Step #1:  Obtain a price list for generic prescription drugs from your broker, TPA, ASO or PBM every month.

Step #2:  In addition, request an electronic copy of all your prescription transactions (claims) for the billing cycle which coincides with the date of your price list.

Step #3:  Compare approximately 10 to 20 prescription claims against the price list to confirm contract agreement. It's impractical to verify all claims, but 10 is a sample size large enough to extract some good assumptions.

Step #4:  Now take it one step further. Check what your organization has paid, for prescription drugs, against our acquisition costs then determine if a problem exists. When there is more than a 5% price differential for brand drugs or 25% (paid versus actual cost) for generic drugs we consider this a potential problem thus further investigation is warranted.

Multiple price differential discoveries mean that your organization or client is likely overpaying. REPEAT these steps once per month.

-- Tip --

Always include a semi-annual market check in your PBM contract language. Market checks provide each payer the ability, during the contract, to determine if better pricing is available in the marketplace compared to what the client is currently receiving.


Tuesday, September 14, 2021

Tip of the Week: How PBMs Help Rein in Drug Spending

Figure 1
Pharmacy benefit managers (PBMs) are hired by employers or organizations to act as the middleman between drug manufacturers and pharmacies. They essentially seek to bring together the entire pharmacy supply chain, while helping to improve patient outcomes through clinical and cost-saving programs. The United States spent an estimated sum of approximately $500 billion on medications in 2019. This number combines all insurance types as well as cash-paying patients. This is a $200 billion increase over the past 10 years.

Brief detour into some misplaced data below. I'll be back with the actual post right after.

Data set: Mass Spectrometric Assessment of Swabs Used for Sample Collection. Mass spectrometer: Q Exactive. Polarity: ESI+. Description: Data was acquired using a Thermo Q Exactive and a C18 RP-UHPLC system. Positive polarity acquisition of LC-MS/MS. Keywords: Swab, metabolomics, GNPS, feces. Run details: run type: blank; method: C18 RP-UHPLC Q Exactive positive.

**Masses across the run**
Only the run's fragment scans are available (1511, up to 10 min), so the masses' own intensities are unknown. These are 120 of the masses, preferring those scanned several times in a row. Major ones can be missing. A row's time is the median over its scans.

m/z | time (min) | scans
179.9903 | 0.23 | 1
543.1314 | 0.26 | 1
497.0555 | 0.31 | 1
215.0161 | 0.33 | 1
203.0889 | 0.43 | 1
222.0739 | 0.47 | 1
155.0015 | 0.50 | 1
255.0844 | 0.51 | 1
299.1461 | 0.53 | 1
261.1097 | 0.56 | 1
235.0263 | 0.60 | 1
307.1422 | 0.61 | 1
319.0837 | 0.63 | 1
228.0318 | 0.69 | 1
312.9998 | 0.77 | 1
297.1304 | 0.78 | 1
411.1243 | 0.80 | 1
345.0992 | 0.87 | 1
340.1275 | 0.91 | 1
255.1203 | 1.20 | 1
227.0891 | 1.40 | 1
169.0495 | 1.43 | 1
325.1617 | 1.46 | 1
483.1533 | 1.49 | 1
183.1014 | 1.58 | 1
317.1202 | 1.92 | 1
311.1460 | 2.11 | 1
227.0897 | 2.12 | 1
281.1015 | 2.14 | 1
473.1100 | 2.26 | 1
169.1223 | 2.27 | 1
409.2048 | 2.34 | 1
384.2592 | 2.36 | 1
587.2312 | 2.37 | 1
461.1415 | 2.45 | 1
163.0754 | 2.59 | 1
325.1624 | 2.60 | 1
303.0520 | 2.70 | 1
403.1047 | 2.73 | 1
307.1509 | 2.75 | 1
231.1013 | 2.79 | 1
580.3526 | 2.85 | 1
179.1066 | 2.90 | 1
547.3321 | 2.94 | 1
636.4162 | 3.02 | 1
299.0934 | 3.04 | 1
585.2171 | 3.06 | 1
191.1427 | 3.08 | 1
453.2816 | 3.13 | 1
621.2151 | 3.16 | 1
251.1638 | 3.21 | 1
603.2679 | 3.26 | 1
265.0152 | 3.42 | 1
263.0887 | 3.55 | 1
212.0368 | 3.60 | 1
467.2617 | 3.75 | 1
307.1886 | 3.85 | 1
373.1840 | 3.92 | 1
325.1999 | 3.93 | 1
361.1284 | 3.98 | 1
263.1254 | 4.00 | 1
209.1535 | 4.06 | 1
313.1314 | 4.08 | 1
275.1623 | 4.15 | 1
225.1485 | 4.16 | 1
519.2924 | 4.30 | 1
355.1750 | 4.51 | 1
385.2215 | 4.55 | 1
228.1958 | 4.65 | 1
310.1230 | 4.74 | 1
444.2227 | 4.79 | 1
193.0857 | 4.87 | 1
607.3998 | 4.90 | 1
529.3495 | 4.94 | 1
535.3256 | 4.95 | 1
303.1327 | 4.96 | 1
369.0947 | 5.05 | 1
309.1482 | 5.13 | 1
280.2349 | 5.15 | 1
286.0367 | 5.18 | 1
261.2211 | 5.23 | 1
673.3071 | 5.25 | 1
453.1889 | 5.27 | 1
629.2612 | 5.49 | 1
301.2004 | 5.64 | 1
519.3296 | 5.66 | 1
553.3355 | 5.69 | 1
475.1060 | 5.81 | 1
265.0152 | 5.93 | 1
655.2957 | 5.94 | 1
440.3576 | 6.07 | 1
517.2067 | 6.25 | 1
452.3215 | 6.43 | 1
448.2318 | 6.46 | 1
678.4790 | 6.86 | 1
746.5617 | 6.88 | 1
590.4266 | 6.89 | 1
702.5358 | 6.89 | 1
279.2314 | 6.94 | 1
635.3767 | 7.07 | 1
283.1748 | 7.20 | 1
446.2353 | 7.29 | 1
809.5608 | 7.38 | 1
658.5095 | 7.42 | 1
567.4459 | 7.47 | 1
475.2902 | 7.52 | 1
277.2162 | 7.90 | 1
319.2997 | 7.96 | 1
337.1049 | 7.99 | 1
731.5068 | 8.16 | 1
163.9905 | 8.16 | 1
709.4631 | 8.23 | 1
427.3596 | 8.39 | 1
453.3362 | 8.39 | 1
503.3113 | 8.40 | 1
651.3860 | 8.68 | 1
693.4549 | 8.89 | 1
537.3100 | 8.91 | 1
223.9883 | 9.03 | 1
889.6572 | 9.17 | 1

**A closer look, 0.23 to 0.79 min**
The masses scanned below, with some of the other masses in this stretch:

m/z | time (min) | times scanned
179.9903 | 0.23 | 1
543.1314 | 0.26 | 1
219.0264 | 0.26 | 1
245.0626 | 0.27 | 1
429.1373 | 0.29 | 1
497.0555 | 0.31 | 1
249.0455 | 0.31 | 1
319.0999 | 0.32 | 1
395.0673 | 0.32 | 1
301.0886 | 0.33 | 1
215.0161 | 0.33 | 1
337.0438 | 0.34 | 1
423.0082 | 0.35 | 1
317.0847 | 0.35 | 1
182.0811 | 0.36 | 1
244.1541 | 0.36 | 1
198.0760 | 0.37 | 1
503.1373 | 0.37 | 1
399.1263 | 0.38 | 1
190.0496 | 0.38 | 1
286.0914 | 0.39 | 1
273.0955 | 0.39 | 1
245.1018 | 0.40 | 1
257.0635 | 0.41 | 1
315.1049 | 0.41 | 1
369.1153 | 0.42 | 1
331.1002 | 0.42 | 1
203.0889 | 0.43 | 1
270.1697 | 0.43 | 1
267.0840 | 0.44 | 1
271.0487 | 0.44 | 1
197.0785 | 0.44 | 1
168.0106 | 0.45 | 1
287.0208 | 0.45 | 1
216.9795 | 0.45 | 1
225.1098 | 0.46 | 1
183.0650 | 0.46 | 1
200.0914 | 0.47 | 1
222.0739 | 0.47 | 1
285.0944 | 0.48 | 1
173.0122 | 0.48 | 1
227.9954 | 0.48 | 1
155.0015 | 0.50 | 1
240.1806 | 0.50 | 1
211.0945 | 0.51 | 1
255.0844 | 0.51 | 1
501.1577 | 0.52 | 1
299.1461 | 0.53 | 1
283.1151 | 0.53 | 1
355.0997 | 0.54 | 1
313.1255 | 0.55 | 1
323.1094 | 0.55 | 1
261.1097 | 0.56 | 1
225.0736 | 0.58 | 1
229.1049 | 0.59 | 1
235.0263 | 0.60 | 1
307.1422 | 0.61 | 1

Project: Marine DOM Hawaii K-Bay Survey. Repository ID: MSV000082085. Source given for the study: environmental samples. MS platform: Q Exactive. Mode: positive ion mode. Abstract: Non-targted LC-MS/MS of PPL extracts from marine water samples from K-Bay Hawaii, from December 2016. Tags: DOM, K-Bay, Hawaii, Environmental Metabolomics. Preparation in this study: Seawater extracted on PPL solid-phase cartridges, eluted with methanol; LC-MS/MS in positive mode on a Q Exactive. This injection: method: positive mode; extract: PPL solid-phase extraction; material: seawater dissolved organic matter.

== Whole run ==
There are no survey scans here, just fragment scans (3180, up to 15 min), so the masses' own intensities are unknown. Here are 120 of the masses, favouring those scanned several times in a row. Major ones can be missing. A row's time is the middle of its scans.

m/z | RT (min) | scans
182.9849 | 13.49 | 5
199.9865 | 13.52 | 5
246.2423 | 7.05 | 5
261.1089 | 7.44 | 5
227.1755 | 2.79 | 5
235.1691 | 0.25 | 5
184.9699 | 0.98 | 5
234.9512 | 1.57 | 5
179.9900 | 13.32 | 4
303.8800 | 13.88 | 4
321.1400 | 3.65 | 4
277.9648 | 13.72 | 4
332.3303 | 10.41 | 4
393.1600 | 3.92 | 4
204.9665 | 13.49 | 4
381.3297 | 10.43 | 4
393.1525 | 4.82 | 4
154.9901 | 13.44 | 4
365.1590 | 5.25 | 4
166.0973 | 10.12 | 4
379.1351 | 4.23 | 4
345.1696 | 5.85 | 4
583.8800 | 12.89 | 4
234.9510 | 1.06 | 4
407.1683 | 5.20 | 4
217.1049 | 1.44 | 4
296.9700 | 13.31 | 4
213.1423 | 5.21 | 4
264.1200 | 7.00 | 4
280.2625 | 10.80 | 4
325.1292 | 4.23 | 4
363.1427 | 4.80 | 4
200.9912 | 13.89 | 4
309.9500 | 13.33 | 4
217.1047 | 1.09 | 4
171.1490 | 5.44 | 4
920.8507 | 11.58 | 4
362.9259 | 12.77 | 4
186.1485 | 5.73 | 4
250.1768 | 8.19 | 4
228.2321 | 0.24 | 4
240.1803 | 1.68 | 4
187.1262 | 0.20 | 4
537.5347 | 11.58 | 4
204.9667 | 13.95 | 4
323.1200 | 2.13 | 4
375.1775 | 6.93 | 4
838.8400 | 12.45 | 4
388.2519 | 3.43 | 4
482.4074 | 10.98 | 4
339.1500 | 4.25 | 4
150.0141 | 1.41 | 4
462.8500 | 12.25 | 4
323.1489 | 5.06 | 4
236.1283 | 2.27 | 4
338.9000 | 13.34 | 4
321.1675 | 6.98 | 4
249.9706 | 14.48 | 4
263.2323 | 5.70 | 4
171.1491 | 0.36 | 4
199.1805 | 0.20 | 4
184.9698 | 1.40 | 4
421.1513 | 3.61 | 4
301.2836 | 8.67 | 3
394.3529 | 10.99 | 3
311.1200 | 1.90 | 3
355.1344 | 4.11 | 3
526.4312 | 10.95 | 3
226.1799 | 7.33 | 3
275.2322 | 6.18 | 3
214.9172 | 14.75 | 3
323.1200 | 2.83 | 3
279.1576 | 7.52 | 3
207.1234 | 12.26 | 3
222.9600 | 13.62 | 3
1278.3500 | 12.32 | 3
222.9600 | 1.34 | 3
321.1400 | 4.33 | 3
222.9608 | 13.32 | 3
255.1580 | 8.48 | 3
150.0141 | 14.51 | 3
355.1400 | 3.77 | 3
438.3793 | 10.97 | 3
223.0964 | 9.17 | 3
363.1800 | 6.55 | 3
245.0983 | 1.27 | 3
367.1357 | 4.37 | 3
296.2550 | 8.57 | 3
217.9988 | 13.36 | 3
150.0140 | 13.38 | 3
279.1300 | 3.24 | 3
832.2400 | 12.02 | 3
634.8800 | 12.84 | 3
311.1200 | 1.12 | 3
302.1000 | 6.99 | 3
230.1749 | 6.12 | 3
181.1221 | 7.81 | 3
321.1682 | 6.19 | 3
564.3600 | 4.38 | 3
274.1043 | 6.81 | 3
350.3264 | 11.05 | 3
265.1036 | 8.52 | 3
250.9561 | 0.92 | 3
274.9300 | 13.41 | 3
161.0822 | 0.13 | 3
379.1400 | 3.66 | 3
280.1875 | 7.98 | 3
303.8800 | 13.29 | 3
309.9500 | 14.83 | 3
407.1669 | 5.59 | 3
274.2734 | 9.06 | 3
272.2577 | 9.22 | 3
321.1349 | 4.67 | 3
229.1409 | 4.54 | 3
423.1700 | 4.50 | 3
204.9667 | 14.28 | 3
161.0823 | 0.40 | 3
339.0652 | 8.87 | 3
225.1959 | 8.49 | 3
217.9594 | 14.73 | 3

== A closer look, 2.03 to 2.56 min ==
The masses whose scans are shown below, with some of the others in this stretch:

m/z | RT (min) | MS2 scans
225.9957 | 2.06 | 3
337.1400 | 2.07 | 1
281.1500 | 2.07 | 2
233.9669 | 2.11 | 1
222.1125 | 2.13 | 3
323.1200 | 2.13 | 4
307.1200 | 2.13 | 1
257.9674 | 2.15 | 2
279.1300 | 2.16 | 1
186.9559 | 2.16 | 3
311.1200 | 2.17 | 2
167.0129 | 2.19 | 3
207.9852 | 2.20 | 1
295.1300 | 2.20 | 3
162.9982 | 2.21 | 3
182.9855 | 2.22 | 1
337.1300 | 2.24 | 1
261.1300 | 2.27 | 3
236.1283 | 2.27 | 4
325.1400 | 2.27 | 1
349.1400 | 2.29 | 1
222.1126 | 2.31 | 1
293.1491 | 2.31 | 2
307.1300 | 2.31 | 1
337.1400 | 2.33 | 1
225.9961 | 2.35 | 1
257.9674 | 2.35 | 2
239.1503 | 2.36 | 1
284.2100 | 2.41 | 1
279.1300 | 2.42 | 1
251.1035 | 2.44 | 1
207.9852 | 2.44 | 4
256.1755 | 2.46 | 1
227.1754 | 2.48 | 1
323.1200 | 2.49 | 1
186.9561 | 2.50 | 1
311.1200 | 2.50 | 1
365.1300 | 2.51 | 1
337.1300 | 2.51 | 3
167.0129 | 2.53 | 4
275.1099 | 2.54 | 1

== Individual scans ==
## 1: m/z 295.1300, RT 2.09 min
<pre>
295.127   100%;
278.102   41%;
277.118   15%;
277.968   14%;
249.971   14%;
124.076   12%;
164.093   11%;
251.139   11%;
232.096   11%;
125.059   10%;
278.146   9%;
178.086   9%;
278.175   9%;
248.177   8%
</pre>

There is no telling what this number would be without PBMs. PBMs seek to control that spending while providing the most effective care to their members. These negotiation skills have the potential to provide significant value. There is nothing more a CEO from a drugmaker would love than to remove PBMs from the negotiating table. Point-of-sale rebates, for example, might reduce member cost share but any lost revenue, by non-fiduciary PBMs or health plans, will be shifted elsewhere. A CBO (Congressional Budget Office) report happens to agree. Reducing PBM purchasing power (negotiating rebates) would allow pharmaceutical companies to offer discounts 15% smaller than their current rebates. There are a few additional ways in which PBMs can help their clients (see figure 1):

1) Administer and process claims
2) Provide pharmacy networks
3) Provide mail order services
4) Negotiate with manufacturers
5) Optimize plan performance of clients
6) Ensure safe, cost-effective, appropriate medication utilization

Tyrone's Commentary:

The primary goal of a PBM is to contain its clients' cost. We do that by negotiating with drugmakers and pharmacies for better pricing, managing utilization and product mix. There is a direct correlation between transparency and value transfer in pharmacy benefits. To the extent a PBM's cost-containment practices benefit commercial and public sector employers, unions, health plans and health systems, matters a great deal. When a PBM is successful in cutting costs and doesn't transfer those savings to the client, it increases revenue for the PBM but in turn increases costs to employers and employees, for example.